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Wednesday, June 25, 2008

East Meets North

Prophetic Bridges Milwaukee’s Disparate Hip-Hop Scenes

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  Like just about everything in the city, Milwaukee’s hip-hop scenes are divided by racial and geographical boundaries. Populated largely by college students and graduates, the East Side’s hip-hop scene favors conscious and alternative rap, lionizes Talib Kweli and heralds the ’90s as rap’s golden age. Milwaukee’s grittier North Side scene, on the other hand, is more in the moment, drawn toward contemporary club rap, much of it fashioned after hits from the South. Separated by just a few miles, these two scenes exist with little overlap.

  One of the rare rappers with a foot in both scenes is Prophetic, a North Sider who also gigs on the East Side. Without pandering to either demographic, his upcoming album, Mo Profit, Mo Progress, holds appeal to East Side backpackers and North Side trappers alike. The disc is mostly low-key, dominated by skittering jazz and lush, blunted soul samples—many of them from Milwaukee producers like Haz Solo, who lends his Madlib-like touch—but it’s broken up by a handful of drum-clapping, Mot-popping club cuts.

  “My strength is in being comfortable with myself,” Prophetic explains. “I’m a laid-back guy, and I’m really influenced by jazz rhythms, but that’s not all I do. I also like to do up-tempo club beats, too, because that’s also part of who I am.

  “I feel like a lot of people in Milwaukee cut themselves off, when they need to broaden their style,” he continues. “I understand that it’s cool to make music just for yourself, but if you’re trying to make music your profession, and not just a hobby, then you need to listen to the radio, no matter how much you might hate it. That’s your competition. Right now the South is a musical hotbed, and you can’t just ignore that.”

  Lyrically, Prophetic stakes out a middle ground, succumbing neither to conscious-rap finger waving nor thug-rap exploitation. He plays neutral observer, nonchalantly noting the tenor of the streets but never editorializing—often, he’s too lost in his own thoughts to get too worked up about the action around him.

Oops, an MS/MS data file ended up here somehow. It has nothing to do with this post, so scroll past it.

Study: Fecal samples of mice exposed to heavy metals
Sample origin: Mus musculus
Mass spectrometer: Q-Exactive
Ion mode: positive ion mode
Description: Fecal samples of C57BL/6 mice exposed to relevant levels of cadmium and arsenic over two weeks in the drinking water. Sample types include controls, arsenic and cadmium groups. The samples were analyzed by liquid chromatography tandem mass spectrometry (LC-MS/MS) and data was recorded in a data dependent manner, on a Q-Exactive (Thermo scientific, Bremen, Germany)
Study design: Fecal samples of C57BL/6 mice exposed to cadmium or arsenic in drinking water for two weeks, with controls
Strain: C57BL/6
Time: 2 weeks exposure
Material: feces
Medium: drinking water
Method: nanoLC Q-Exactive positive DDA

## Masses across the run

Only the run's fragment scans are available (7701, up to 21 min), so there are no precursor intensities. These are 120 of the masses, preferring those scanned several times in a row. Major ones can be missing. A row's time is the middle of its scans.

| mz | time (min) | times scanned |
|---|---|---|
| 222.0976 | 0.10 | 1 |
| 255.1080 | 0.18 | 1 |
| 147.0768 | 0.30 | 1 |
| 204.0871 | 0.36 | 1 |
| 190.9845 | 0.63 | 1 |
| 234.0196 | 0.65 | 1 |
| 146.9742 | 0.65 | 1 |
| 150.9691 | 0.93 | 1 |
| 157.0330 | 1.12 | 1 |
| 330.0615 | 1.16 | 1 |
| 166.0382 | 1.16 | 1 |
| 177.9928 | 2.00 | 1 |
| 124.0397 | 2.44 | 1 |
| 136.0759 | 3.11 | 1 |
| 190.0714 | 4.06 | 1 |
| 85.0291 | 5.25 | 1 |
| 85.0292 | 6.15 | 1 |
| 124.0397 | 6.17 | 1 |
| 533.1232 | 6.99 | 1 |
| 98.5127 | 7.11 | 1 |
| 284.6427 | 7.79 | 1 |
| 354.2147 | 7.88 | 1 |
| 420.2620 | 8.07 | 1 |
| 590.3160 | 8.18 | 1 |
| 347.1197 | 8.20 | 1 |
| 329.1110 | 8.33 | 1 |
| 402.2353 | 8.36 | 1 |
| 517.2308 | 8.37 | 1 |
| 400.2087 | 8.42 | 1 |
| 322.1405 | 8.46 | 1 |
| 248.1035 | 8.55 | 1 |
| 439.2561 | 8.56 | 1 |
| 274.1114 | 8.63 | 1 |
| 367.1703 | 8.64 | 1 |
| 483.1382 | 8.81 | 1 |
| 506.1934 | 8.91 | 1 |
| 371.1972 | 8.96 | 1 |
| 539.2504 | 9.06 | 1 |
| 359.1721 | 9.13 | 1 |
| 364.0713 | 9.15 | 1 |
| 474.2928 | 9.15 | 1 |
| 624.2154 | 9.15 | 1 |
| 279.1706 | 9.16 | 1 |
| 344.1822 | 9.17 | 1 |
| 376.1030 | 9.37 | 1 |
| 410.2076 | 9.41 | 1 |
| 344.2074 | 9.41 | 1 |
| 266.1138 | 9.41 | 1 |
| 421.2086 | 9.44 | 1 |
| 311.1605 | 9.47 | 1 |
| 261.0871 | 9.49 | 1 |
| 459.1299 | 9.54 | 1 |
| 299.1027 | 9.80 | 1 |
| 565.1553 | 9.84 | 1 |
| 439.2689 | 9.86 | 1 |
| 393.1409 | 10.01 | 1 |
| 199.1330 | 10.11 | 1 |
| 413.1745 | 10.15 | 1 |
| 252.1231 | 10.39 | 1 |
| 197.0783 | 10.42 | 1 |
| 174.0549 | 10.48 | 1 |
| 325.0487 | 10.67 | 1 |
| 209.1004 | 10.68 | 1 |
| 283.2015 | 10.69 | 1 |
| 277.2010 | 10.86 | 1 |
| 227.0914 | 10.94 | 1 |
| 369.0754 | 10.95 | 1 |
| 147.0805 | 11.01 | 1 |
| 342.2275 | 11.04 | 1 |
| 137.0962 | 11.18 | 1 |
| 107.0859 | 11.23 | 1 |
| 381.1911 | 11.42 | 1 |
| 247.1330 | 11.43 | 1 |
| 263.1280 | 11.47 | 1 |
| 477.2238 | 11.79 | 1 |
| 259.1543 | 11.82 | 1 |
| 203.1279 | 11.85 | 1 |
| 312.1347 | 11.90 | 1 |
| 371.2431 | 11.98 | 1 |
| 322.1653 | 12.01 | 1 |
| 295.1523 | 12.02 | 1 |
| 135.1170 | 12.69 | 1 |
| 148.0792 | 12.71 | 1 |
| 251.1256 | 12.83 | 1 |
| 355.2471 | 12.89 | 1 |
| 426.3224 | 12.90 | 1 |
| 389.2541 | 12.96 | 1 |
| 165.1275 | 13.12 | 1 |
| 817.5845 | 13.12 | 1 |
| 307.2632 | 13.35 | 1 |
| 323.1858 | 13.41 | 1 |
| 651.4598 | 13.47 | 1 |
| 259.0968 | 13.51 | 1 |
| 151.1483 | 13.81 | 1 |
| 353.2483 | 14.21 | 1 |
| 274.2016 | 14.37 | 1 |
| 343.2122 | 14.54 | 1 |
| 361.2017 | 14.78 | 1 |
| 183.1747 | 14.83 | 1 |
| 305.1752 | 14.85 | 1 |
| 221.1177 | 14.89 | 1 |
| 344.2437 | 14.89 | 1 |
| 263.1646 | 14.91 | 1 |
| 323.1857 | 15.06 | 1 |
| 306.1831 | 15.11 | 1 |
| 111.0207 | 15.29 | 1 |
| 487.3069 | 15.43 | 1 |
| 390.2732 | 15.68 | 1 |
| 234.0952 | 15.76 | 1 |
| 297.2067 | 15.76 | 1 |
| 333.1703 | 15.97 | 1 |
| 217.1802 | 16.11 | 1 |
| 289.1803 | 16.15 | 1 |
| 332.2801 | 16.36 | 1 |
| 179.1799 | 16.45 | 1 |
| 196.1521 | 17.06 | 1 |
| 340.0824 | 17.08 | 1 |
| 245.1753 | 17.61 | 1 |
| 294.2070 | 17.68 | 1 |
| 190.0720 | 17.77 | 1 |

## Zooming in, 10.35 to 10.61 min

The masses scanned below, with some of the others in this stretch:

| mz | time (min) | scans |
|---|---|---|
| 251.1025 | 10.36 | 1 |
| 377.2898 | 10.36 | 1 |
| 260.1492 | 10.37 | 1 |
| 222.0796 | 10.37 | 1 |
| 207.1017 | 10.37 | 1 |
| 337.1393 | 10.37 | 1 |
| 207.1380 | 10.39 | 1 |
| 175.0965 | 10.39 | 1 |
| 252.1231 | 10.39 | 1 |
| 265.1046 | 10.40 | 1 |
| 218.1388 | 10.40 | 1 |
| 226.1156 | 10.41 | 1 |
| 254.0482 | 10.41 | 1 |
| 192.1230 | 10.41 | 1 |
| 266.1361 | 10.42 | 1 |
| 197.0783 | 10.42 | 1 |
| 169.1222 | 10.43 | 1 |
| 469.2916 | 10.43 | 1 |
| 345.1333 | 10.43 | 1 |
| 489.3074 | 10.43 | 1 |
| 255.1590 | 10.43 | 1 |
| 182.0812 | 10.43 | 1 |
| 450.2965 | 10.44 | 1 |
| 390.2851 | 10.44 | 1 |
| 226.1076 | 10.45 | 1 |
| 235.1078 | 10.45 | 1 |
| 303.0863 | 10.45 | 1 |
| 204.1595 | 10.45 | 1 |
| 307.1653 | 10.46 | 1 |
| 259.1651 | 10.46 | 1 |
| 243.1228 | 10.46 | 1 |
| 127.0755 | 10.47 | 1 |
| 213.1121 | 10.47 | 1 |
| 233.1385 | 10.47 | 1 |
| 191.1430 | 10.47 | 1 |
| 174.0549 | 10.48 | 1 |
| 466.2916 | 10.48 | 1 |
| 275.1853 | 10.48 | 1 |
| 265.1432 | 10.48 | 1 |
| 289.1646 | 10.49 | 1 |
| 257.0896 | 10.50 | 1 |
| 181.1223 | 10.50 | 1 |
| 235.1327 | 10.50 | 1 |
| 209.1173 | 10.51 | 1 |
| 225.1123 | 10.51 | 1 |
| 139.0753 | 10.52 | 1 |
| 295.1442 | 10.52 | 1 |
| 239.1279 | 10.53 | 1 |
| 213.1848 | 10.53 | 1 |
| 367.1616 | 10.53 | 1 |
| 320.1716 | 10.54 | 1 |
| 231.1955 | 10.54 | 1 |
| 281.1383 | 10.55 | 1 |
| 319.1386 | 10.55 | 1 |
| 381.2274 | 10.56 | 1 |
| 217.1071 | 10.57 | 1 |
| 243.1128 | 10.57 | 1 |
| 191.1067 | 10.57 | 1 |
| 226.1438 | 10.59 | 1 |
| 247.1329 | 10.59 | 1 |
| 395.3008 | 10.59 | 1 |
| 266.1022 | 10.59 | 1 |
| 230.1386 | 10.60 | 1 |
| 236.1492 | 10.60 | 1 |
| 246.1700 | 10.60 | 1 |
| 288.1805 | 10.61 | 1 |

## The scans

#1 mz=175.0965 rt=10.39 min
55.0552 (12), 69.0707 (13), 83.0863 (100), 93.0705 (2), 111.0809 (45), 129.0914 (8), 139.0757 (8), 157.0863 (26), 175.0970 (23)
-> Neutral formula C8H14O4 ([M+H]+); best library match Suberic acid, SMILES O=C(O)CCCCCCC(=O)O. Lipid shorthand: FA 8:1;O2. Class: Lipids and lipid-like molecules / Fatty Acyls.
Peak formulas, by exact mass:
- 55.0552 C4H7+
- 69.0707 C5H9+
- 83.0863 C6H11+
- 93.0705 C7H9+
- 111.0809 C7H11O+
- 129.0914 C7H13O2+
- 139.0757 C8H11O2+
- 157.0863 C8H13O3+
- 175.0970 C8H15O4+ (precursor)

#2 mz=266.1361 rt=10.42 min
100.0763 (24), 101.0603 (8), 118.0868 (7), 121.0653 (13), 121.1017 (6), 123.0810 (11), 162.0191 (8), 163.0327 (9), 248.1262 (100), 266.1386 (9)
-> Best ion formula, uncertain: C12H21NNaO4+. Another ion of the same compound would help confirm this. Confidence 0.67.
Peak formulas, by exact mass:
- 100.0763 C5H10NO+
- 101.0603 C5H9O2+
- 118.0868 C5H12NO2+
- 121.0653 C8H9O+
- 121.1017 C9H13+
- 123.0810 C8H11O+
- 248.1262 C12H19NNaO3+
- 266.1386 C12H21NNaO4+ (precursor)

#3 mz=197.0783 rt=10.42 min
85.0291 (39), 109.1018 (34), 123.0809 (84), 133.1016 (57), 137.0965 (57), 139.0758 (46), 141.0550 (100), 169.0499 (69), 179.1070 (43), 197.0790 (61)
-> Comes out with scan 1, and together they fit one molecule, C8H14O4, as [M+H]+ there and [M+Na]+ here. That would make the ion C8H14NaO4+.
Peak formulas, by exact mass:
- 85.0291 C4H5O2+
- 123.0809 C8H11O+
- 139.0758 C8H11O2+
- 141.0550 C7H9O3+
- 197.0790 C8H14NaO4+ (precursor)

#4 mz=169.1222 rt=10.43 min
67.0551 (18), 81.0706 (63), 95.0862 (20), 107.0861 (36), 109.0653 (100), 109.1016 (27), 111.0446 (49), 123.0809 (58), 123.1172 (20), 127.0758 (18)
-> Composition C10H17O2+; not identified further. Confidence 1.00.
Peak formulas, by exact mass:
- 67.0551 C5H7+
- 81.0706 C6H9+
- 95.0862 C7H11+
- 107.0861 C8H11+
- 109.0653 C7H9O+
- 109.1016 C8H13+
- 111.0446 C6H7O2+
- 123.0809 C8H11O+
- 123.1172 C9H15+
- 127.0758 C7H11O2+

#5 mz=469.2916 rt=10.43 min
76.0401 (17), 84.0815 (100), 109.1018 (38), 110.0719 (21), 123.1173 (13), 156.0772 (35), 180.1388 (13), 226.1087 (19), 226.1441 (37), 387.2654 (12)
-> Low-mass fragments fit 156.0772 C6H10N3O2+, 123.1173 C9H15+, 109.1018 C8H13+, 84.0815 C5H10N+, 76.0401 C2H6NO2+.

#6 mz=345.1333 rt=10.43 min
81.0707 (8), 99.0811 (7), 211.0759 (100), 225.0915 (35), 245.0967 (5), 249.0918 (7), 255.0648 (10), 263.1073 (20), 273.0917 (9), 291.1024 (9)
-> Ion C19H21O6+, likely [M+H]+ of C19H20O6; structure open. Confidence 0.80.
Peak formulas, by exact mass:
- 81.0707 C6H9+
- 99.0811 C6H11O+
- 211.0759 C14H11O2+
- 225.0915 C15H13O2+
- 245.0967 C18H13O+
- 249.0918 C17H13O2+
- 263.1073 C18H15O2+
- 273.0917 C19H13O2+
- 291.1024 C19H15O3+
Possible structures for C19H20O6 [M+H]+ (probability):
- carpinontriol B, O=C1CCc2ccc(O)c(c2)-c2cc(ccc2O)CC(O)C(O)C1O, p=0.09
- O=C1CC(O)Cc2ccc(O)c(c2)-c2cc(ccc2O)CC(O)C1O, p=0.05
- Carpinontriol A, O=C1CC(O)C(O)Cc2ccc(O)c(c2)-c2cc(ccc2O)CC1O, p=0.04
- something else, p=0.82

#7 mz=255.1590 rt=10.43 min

“I don’t want to come off like I’m promoting violence, but that’s just the environment I live in,” Prophetic explains. “My stories and my point of view stems from my life on the North Side. I have one song, ‘Driftin,’ where I’m talking about a situation where one of my close friends got into it with somebody in the neighborhood, and it led to a shooting and cops visiting the house. Really, that’s pretty normal on the North Side.”

  Along with rappers Kash and Yo-Dot, Prophetic is one of the core artists on Royal Fam Records, a collective that’s slowly been making a name for itself over the past year through regular live shows and mixtape releases.

  “People compare Royal Fam to—and I’m too modest to ever say this myself—to Roc-A-Fella Records, because we make conscious music with a little more of an urban, street vibe to it,” Prophetic says. “I’ve heard somebody compare us to Jay-Z and Beanie Sigel, but I think we remind them of Roc-A-Fella because of the camaraderie. The people that I play with are my friends; we’re hanging out together outside of making music. I think people will feel that bond listening to us.”

  With Mo Profit, Mo Progress’ upcoming July release, Royal Fam has kept a full live schedule. In addition to appearances in Chicago—where they’re increasing their efforts—the Royal Fam artists will perform a July 5 show at Stonefly Brewery, and host a June 26 Stonefly show spotlighting Royal Fam affiliate artists, including Pacino, Ecko, Ill B and Jon F. James.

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